If you were alive and even semi-conscious in the year 2000, you undoubtedly heard "Kryptonite" by 3 Doors Down. It was inescapable. The song and the debut album from which it leapt, The Better Life, defied the laws of gravity. Both clung to the top of any given chart--album, singles, multi-format radio--for most of that year and beyond. "Kryptonite," in more ways than one, was like the dude Brad Arnold was singing about: Superman. The song struck a huge literal and figurative chord with the populace, a full year before America truly needed a superhero. But who knew that then? Two years, four #1 singles, a couple of world tours, unprecedented radio success, multiple big award nominations, and a bazillion album sales later (alright, it shifted 6 million, but who's counting except the RIAA?), 3 Doors Down were back in the real-life Smallville that spawned the band back in 1996--Escatawpa, Mississippi, a mere hellhound's leap from the crossroads where Robert Johnson sold his soul.
It's safe to say the members of 3 Doors Down-Brad Arnold, guitarist Matt Roberts, bassist Todd Harrell and guitarist Chris Henderson (with new drummer Daniel Adair who hails from Vancouver)--could afford to move anywhere in the world following their debut's rampant success. But the childhood friends remained down-to-earth and returned to their old hometown for a well-earned breather before recording the follow-up, Away From The Sun. "I came home (from touring) and didn't listen to any music at all," says Brad. "I had to let my head stop spinning. It was like I had been going 90 miles per hour for so long, and then it all came to an instant stop."
The break didn't last long, however. After four months of relaxation, the band members "got the hunger to make music again." They rented a house and spent four hours a day crafting songs and jamming--just to play. "We worked just long enough that we weren't trying to force anything," says the singer. The success of that approach is evident on Away From the Sun. With the disc's twelve tracks, 3 Doors Down return to take their rightful place in the forefront of a musical resurgence they helped create. Mighty guitars, swaggering bass, meaty drums support big vocal melodies and even bigger lyrical sentiments. The band humbly calls it "good ol' American rock 'n' roll." Now, however, their sound has been road-honed.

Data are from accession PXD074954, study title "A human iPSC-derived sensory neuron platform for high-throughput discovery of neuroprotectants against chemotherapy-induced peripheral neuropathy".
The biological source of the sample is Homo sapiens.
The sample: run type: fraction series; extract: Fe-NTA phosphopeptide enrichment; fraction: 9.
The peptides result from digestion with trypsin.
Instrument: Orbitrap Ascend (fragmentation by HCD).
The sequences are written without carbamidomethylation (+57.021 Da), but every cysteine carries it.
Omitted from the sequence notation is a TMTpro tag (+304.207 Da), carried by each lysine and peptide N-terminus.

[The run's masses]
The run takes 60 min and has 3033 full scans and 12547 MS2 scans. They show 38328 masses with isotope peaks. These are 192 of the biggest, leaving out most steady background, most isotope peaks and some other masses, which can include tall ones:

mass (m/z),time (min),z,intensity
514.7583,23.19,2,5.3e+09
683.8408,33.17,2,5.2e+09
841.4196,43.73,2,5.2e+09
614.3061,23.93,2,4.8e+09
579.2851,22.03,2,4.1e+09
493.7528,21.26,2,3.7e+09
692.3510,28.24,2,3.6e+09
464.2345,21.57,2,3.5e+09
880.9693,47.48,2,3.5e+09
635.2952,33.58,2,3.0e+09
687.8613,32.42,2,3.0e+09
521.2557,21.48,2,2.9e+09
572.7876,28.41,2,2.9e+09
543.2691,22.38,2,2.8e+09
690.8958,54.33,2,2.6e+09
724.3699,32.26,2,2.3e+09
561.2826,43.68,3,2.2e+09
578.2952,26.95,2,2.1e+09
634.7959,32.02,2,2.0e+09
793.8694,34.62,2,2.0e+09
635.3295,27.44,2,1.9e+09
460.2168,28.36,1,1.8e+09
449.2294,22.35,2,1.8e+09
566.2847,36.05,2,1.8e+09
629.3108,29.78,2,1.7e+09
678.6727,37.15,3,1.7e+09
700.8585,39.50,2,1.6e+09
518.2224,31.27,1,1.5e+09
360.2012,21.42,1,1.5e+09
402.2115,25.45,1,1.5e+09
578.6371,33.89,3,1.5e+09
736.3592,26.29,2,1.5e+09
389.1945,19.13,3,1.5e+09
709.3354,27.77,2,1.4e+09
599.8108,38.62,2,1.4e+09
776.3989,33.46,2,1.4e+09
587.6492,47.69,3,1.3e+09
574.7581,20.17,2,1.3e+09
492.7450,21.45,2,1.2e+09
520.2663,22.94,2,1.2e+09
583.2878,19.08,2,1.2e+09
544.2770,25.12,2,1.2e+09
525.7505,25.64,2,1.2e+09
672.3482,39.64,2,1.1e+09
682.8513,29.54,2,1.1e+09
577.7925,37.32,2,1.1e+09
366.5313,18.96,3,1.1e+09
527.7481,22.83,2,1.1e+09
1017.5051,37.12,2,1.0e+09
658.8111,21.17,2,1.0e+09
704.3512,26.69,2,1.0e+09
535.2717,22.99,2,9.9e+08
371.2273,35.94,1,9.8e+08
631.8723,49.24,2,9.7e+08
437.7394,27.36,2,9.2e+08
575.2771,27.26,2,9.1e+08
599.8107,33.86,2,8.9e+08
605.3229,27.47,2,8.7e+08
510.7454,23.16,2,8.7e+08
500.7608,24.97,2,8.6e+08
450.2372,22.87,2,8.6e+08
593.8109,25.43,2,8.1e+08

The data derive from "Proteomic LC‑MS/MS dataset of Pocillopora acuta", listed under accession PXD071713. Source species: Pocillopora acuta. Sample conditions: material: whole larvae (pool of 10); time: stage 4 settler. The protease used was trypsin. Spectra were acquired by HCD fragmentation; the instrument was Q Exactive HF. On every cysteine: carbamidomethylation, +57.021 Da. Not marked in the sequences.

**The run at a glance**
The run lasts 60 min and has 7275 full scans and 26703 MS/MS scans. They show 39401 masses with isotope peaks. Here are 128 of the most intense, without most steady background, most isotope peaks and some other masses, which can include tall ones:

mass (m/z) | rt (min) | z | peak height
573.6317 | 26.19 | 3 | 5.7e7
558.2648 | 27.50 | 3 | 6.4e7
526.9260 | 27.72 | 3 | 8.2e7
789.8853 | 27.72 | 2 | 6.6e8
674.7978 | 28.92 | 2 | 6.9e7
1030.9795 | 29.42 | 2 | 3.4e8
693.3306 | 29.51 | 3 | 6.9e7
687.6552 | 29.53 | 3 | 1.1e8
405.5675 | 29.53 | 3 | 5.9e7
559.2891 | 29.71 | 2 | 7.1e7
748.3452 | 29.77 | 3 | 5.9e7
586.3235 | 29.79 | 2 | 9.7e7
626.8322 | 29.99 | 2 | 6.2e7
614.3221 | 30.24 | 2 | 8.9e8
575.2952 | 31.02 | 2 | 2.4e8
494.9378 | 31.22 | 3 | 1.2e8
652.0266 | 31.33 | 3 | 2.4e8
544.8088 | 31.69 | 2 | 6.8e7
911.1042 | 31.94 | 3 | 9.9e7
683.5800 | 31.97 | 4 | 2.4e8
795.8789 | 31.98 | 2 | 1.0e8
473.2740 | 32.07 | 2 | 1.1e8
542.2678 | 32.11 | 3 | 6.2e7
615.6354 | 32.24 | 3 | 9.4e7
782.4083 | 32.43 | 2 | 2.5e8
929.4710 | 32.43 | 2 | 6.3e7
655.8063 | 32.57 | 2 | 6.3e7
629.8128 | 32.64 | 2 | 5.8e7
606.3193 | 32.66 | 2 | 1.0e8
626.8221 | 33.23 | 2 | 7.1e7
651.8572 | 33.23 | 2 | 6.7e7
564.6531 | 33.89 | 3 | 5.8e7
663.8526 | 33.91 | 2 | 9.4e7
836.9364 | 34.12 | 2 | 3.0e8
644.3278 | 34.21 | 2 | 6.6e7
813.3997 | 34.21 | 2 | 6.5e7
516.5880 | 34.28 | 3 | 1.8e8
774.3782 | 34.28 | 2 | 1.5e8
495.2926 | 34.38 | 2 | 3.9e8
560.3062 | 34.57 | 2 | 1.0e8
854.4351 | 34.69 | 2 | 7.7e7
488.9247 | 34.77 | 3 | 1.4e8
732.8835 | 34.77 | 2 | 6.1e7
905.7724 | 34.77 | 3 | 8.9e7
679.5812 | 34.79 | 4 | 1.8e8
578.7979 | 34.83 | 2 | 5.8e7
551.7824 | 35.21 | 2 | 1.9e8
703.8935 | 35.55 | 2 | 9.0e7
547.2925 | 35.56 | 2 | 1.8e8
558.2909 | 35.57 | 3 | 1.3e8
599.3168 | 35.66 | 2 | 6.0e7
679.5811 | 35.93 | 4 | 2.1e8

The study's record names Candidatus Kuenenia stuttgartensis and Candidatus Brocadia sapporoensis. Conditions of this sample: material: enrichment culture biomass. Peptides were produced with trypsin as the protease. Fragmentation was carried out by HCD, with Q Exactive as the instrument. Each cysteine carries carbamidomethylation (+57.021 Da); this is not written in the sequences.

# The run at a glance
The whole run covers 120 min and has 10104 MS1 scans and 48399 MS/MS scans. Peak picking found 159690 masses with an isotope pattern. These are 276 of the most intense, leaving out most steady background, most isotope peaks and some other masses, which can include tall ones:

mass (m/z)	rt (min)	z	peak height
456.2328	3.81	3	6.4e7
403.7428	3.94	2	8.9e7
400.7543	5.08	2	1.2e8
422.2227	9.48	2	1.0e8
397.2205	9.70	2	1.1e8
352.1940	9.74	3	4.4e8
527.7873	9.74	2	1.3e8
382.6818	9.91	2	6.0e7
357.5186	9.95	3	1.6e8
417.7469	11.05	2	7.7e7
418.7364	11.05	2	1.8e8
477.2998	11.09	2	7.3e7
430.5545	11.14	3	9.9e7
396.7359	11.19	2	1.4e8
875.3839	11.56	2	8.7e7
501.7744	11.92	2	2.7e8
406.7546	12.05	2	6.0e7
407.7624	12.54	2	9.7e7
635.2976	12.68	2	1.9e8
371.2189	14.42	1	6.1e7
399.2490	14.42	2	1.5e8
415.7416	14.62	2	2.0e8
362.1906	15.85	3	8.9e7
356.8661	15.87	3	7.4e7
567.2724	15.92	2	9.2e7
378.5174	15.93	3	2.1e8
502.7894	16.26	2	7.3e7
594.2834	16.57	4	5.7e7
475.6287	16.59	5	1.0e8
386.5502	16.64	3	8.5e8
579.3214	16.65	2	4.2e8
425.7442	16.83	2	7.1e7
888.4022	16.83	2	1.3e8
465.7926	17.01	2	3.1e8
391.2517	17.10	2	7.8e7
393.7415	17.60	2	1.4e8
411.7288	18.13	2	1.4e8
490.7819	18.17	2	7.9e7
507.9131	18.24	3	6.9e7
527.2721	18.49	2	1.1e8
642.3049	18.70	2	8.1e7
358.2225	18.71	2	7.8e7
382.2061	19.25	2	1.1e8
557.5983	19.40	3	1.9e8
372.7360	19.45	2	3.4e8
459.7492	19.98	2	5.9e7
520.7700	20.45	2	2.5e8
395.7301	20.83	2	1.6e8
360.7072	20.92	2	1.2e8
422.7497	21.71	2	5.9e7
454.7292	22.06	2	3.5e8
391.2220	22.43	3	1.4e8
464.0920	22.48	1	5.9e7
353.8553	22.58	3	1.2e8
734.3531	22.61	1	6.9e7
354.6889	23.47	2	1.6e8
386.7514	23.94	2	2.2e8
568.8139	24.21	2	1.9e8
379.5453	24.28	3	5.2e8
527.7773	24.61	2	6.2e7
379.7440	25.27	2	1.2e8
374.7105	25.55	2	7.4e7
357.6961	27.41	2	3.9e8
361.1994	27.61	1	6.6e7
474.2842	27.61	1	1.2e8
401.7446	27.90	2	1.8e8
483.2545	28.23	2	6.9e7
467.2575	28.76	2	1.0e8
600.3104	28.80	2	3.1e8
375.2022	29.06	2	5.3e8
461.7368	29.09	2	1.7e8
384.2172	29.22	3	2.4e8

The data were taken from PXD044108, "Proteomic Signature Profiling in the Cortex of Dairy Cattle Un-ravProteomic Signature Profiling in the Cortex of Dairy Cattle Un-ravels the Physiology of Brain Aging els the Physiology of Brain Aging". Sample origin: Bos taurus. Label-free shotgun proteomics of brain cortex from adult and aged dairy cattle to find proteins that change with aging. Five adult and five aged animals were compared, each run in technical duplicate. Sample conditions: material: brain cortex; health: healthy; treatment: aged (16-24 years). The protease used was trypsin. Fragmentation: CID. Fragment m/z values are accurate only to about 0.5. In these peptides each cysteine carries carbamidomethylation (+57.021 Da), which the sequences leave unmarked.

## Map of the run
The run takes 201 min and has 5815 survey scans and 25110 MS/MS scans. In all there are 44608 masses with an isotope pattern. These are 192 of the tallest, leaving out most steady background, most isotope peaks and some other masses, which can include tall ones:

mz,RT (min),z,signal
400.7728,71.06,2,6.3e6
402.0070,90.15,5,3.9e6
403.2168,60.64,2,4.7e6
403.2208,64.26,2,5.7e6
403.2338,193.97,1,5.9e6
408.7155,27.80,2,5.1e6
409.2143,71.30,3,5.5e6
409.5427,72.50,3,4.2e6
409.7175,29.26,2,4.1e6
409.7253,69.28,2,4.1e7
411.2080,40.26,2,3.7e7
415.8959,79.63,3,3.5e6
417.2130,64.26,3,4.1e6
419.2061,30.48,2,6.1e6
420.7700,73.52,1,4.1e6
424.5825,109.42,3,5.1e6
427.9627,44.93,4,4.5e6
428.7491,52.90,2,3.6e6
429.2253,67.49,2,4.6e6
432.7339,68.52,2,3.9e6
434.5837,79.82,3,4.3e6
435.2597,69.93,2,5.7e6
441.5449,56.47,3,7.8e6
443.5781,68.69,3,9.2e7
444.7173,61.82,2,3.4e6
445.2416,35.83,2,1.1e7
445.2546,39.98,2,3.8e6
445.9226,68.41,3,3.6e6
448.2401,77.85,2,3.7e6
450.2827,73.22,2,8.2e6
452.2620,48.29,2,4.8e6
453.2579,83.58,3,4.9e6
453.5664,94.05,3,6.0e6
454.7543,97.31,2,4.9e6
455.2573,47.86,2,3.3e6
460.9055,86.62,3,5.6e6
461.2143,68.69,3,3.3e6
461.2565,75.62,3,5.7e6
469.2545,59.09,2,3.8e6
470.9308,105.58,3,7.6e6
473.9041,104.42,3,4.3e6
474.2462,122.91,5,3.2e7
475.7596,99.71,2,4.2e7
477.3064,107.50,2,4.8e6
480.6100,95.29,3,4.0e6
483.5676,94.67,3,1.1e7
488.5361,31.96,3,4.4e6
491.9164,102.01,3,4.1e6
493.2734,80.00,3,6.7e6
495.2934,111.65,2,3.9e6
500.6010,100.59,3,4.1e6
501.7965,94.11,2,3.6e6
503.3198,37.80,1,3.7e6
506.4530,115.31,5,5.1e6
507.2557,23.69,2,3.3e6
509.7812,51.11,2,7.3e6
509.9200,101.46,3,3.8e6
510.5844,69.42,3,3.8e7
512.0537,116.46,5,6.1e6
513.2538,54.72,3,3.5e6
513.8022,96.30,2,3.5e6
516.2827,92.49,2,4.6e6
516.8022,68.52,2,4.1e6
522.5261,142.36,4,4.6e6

Produced by Rick Parashar (Alice in Chains, Pearl Jam, Blind Melon), Away From the Sun finds 3 Doors Down back with a vengeance and ready to rock. Most bands feel pressure to sidestep the dreaded sophomore slump, the expectations of the millions of listeners who'd purchased the debut, but Brad didn't have any worries. He had compelling subject matter: All that time spent on the road. "A lot of the lyrics on Away From The Sun are about loneliness," admits Brad. "On tour, you really have nothing but time on your hands. I was feeding off those feelings of isolation. With these songs, I wanted to convey to the listener that he or she is not alone--there are a lot of people who feel the same way." "The band has grown a lot on the road," he adds. "Our sound is different now," says Matt. " The music has grown. In one word, it's better." One listen to the first single, "When I'm Gone" and you'll agree.
Brad wrote the lyrics to "When I'm Gone" one night in Puerto Rico, alone in his hotel room. "I was feeling like all these people thought they knew me when they really didn't," he says. "I want people to just to accept me as I am." You can practically feel Brad's frustration when listening to the heartfelt lyrics. Radio is 'feeling it' in the US, making the single #1 Most Added at Mainstream, Modern and Active Rock formats with over 200 adds its first week out.
The album's title track, which Chris calls "our masterpiece" mixes one of the best air guitar chords in recent memory with dead-on lyrics about longing and how "Now and then [you] find yourself so far down away from the sun." On "Running out of Days" and "Ticket to Heaven" the guitars and bass surround questions of fame and its price on family and friends. And "Here Without You" is the best road weary travel tune to come down the pike in a long while.
Away From the Sun continues 3 Doors Down's evolution to rock band supreme. "Dynamically, our sound is bigger," says Chris. They've come a long way from where they began but never strayed from their original goal which was to "make rock n' roll and good ol' American music."
--- from the official 3 Doors Down website